What Cine Lenses to use Using crop factor blackmagic 4k (Respond to your comment, eMails and Questions)

The Blackmagic Production Camera 4K
Guide (Part One) & (Part Two)
Lenses, Filters, Matte Boxes and Follow Focus Systems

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Disclaimer: Since the Blackmagic Production Camera 4K isn’t out yet at the time of this writing most of this guide is conjecture – the result of relying on information provided by Blackmagic Design, educated guesses and my personal experience and analysis. It is only a starting point, from which you will hopefully continue to research and find what best suits your workflow. The information provided here might not be accurate or relevant. You are solely responsible for your decisions and actions.

Search & Experance to share By DP / wolf crow and Sareesh Sudhakaran


In Part One we looked at ergonomics and specifications of the Blackmagic Production Camera 4K. In this part we’ll look at lens options, filters, matteboxes and follow focus systems for the camera.

About the Sensor and Super 35mm

I won’t be going into details about how I choose lenses, because I’ve already covered a lot of ground here:

The Blackmagic Production Camera 4K has a Super 35mm-sized sensor. What does that mean? Here’s the actual size of Super 35mm film:


The traditional 3-perf Super 35mm size is 24.89 mm x 14 mm with an aspect ratio of 16:9. It has a crop factor of 1.45. How does the Blackmagic 4K Camera compare? Here’s a diagram comparing it (dark pink) to full frame 35mm (blue border) and Super 35mm 3-perf (grey with orange border):


The Blackmagic Production Camera 4K sensor measures 21.12 mm x 11.88 mm. Slightly smaller than traditional Super35mm, but it’s nothing to bicker about. The resolution is 3840 x 2160 (or 8 MP). This size to resolution ratio will reduce artifacts caused by line-skipping and incorrect interpolation (downsampling) that you find inDSLRs.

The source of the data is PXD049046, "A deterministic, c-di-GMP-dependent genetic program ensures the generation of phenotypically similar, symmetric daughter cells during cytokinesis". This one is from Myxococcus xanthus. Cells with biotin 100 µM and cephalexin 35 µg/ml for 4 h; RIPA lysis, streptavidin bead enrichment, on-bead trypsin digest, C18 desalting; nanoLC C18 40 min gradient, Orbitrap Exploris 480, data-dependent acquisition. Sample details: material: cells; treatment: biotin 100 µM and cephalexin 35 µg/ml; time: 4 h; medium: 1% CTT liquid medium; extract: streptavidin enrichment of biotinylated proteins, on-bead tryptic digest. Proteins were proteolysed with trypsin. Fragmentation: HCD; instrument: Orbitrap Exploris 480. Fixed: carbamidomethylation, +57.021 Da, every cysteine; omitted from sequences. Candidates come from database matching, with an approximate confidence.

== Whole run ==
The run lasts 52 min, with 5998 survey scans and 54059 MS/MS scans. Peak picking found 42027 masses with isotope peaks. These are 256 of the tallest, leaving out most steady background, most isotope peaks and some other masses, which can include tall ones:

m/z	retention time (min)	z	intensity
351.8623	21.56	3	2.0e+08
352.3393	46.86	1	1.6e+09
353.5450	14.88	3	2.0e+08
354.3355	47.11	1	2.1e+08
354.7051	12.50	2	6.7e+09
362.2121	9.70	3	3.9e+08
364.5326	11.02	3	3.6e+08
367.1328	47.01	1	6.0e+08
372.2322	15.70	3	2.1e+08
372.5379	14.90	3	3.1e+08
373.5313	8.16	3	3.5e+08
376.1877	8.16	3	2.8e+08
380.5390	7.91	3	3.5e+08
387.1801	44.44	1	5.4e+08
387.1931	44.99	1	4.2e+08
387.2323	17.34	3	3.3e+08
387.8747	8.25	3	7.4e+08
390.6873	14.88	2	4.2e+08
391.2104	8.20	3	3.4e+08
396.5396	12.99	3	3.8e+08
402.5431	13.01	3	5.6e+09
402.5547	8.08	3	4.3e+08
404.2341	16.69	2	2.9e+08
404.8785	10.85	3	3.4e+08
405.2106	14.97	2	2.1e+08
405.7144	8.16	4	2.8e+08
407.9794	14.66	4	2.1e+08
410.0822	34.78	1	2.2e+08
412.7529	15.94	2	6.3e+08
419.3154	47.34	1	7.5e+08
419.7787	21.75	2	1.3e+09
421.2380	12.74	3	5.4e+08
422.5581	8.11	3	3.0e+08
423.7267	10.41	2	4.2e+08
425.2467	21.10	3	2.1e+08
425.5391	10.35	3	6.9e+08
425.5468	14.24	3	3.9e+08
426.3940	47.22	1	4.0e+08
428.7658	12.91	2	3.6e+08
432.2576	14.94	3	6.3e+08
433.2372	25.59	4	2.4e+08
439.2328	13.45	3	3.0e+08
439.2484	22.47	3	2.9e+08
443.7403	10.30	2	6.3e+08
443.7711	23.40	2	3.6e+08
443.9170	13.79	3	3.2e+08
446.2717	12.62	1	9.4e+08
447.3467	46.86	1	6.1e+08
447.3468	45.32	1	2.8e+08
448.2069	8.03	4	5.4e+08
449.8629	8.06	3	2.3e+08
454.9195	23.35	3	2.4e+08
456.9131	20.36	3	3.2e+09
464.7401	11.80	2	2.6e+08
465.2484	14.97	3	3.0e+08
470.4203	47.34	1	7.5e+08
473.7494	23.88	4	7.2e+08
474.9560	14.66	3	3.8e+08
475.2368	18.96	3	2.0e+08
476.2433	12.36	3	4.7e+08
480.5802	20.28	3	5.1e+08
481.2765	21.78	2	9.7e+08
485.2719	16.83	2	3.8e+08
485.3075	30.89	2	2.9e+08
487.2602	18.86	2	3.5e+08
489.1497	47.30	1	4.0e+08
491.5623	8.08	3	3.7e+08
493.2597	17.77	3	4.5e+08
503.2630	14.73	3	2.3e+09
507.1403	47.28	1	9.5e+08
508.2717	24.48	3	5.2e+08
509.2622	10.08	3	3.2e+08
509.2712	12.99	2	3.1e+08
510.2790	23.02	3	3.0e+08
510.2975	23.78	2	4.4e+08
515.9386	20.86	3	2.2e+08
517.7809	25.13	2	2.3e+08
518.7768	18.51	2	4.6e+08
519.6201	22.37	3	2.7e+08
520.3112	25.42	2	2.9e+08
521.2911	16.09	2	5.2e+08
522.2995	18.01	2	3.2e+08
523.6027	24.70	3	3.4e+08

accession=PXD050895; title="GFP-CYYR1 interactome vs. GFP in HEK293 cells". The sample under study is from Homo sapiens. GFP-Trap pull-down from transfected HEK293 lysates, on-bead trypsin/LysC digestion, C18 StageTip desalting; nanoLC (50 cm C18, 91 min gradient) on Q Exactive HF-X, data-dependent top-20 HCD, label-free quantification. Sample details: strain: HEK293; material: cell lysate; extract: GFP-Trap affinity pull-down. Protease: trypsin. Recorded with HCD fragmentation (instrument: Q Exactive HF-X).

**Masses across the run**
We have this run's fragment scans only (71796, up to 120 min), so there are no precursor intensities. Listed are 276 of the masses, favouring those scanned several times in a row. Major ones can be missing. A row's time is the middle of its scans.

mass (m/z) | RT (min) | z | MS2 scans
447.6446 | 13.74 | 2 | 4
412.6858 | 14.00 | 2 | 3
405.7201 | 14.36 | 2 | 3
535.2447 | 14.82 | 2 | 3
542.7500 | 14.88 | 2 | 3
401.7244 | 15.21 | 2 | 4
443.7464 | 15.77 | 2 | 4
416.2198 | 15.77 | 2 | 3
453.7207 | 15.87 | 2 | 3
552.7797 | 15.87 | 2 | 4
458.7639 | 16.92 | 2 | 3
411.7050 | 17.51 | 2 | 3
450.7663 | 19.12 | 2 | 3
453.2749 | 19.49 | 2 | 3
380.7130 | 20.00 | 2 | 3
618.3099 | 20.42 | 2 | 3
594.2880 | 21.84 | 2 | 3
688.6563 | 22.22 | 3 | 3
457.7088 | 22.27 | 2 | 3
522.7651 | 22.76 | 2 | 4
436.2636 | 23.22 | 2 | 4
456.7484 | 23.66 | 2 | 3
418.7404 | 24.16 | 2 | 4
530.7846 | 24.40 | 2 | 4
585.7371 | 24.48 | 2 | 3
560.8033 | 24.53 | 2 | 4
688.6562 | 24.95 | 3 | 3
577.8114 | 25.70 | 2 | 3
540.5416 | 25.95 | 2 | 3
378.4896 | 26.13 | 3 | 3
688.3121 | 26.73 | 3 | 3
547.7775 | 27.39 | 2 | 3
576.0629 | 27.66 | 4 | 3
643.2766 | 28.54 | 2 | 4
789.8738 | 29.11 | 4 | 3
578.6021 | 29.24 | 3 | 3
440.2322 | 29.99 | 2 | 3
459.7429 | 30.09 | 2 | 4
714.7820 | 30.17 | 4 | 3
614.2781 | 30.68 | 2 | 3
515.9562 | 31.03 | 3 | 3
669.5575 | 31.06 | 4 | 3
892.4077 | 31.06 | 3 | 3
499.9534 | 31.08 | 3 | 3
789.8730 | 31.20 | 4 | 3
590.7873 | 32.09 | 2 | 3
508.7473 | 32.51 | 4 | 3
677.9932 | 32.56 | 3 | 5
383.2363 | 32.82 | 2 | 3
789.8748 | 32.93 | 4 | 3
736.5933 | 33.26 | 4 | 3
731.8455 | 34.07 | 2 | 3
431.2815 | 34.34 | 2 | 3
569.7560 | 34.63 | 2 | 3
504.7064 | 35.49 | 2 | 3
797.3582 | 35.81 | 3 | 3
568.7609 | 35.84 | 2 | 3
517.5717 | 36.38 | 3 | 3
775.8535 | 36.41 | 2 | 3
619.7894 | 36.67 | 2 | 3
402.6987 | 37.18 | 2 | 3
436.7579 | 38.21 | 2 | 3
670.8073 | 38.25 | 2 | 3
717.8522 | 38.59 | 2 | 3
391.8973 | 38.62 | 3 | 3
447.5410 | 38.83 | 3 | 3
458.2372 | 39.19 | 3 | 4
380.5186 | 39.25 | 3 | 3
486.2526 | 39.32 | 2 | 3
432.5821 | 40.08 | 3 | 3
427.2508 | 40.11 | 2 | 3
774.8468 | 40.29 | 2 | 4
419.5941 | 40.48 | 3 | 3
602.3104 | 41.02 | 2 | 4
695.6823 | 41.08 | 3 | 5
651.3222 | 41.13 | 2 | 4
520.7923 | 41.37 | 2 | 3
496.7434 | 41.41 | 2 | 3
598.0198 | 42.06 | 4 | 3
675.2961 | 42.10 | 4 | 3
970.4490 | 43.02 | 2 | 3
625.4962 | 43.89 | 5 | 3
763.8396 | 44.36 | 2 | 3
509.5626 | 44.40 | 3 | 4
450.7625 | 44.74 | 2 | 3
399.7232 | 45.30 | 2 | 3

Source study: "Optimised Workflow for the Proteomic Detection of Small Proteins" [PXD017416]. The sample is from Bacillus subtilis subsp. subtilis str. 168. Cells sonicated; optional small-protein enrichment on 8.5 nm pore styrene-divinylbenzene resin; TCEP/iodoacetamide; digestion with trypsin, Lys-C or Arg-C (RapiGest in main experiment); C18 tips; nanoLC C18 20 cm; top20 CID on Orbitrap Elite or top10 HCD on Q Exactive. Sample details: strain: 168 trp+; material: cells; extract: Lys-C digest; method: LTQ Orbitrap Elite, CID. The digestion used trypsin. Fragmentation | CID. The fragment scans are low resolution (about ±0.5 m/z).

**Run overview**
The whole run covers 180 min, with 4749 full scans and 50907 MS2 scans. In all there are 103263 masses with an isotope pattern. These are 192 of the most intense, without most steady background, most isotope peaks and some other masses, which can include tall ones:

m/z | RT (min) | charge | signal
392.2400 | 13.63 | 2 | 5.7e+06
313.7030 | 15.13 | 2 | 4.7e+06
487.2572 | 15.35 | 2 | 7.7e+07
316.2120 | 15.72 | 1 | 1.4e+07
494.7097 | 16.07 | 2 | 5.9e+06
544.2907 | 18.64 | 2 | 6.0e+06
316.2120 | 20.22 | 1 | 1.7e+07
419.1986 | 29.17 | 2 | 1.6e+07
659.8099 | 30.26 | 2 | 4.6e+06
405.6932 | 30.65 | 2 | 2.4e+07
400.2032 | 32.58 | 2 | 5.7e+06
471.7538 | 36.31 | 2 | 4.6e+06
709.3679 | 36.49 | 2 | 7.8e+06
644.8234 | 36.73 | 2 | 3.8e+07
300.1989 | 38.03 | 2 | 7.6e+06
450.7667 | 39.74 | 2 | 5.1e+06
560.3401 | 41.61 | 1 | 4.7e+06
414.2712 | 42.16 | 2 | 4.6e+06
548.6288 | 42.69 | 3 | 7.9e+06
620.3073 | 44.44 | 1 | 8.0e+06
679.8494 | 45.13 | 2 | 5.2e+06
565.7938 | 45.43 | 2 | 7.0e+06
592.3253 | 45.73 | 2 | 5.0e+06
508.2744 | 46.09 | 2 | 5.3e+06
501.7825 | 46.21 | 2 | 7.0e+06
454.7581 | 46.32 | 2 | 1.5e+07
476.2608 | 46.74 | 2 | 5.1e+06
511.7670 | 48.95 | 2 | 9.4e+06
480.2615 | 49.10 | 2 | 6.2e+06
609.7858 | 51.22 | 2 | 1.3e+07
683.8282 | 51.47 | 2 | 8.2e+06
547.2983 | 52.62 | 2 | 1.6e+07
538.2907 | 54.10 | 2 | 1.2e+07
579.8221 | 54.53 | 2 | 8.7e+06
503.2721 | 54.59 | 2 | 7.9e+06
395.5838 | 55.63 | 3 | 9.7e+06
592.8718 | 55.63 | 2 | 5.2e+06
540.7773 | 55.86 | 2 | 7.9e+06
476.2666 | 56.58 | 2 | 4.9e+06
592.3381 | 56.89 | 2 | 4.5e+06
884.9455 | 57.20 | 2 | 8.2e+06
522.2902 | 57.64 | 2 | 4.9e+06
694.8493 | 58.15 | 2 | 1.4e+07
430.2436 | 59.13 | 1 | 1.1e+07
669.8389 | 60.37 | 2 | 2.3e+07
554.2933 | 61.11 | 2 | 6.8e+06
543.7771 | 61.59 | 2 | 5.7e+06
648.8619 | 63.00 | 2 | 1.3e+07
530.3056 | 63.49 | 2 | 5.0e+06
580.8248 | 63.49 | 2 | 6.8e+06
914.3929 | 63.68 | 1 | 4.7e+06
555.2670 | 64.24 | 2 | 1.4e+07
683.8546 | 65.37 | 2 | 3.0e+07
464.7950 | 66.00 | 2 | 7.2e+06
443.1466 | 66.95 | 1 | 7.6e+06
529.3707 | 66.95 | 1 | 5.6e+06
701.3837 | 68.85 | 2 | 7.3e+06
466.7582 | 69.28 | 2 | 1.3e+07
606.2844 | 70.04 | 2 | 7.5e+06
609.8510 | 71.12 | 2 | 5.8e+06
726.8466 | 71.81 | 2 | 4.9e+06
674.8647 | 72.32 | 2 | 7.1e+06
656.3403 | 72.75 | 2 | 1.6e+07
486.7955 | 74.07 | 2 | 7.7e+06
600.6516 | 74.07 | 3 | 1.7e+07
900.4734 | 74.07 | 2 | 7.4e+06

The sensor demands a lens that can deliver a resolution of 182 lines per mm, or 91 line pairs per mm. In plain speak, you need a really good lens. No, let me make that clearer – you need a top-of-the-line class lens to extract the full resolution this sensor is capable of.


As you can see, the crop factor of the Blackmagic 4K camera in comparison to full frame 35mm is 1.7. Here’s a table showing you what focal lengths you’ll need to obtain the equivalents for full-frame 35mm:


Focal Length (mm)35mm FF equivalent (mm)


The Blackmagic Production Camera 4K comes in an active Canon EF mount (also accepts EF-S lenses for APS-C sensors). The advantages of the Canon EF mount and Canon lenses are:

  • The lenses are designed to cover a larger full frame area, so any aberrations like vignetting, resolution drop off, etc., at the corners will be cropped by the smaller sensor of the Blackmagic 4K Camera.
  • They are primarily designed for highly demanding still-camera sensors (FF demands 160 lines/mm, while APS-C demands 232 lines/mm), so they should be able to resolve 182 lines/mm.
  • They come in both cheap and expensive versions and are widely available, with apertures from f/1.2.
  • You can adapt Sony A, Nikon F, Leica R, Pentax K and Arri PL-mount lenses to the EF mount (see table below).

Here’s information on each mount, in increasing order of the focal flange distance:

Unlike the other two Blackmagic cameras, this one is easier to lens in terms of focal length. However, in terms of f-number, it’s tough to focus at an aperture like f/2 and lower – especially with 4K. Any slight focusing errors are ‘magnified’ thereby more distracting. Therefore, unless you know precisely what you’re doing, it is better to stick to f/2.8 and higher. This does not mean you can’t get a T1.5 or T1.3 lens, it just means you might want to stop down for practicality’s sake.

Lenses for the Blackmagic Production Camera 4K

I have already explained (in the links provided above) why I think a professional lens should have an f-number of f/2.8 or lower. The lower the f-number the better. As a general rule of thumb, a lens reaches its maximum potential two stops down. E.g., if you buy an f/1.4 or T1.3 lens, its best performance is likely at f/2.8 – until f/5.6 (for Super 35mm sized frames). Beyond f/5.6, you will start to see the effects of diffraction (f/8 is just about okay, but f/11 will definitely appear soft).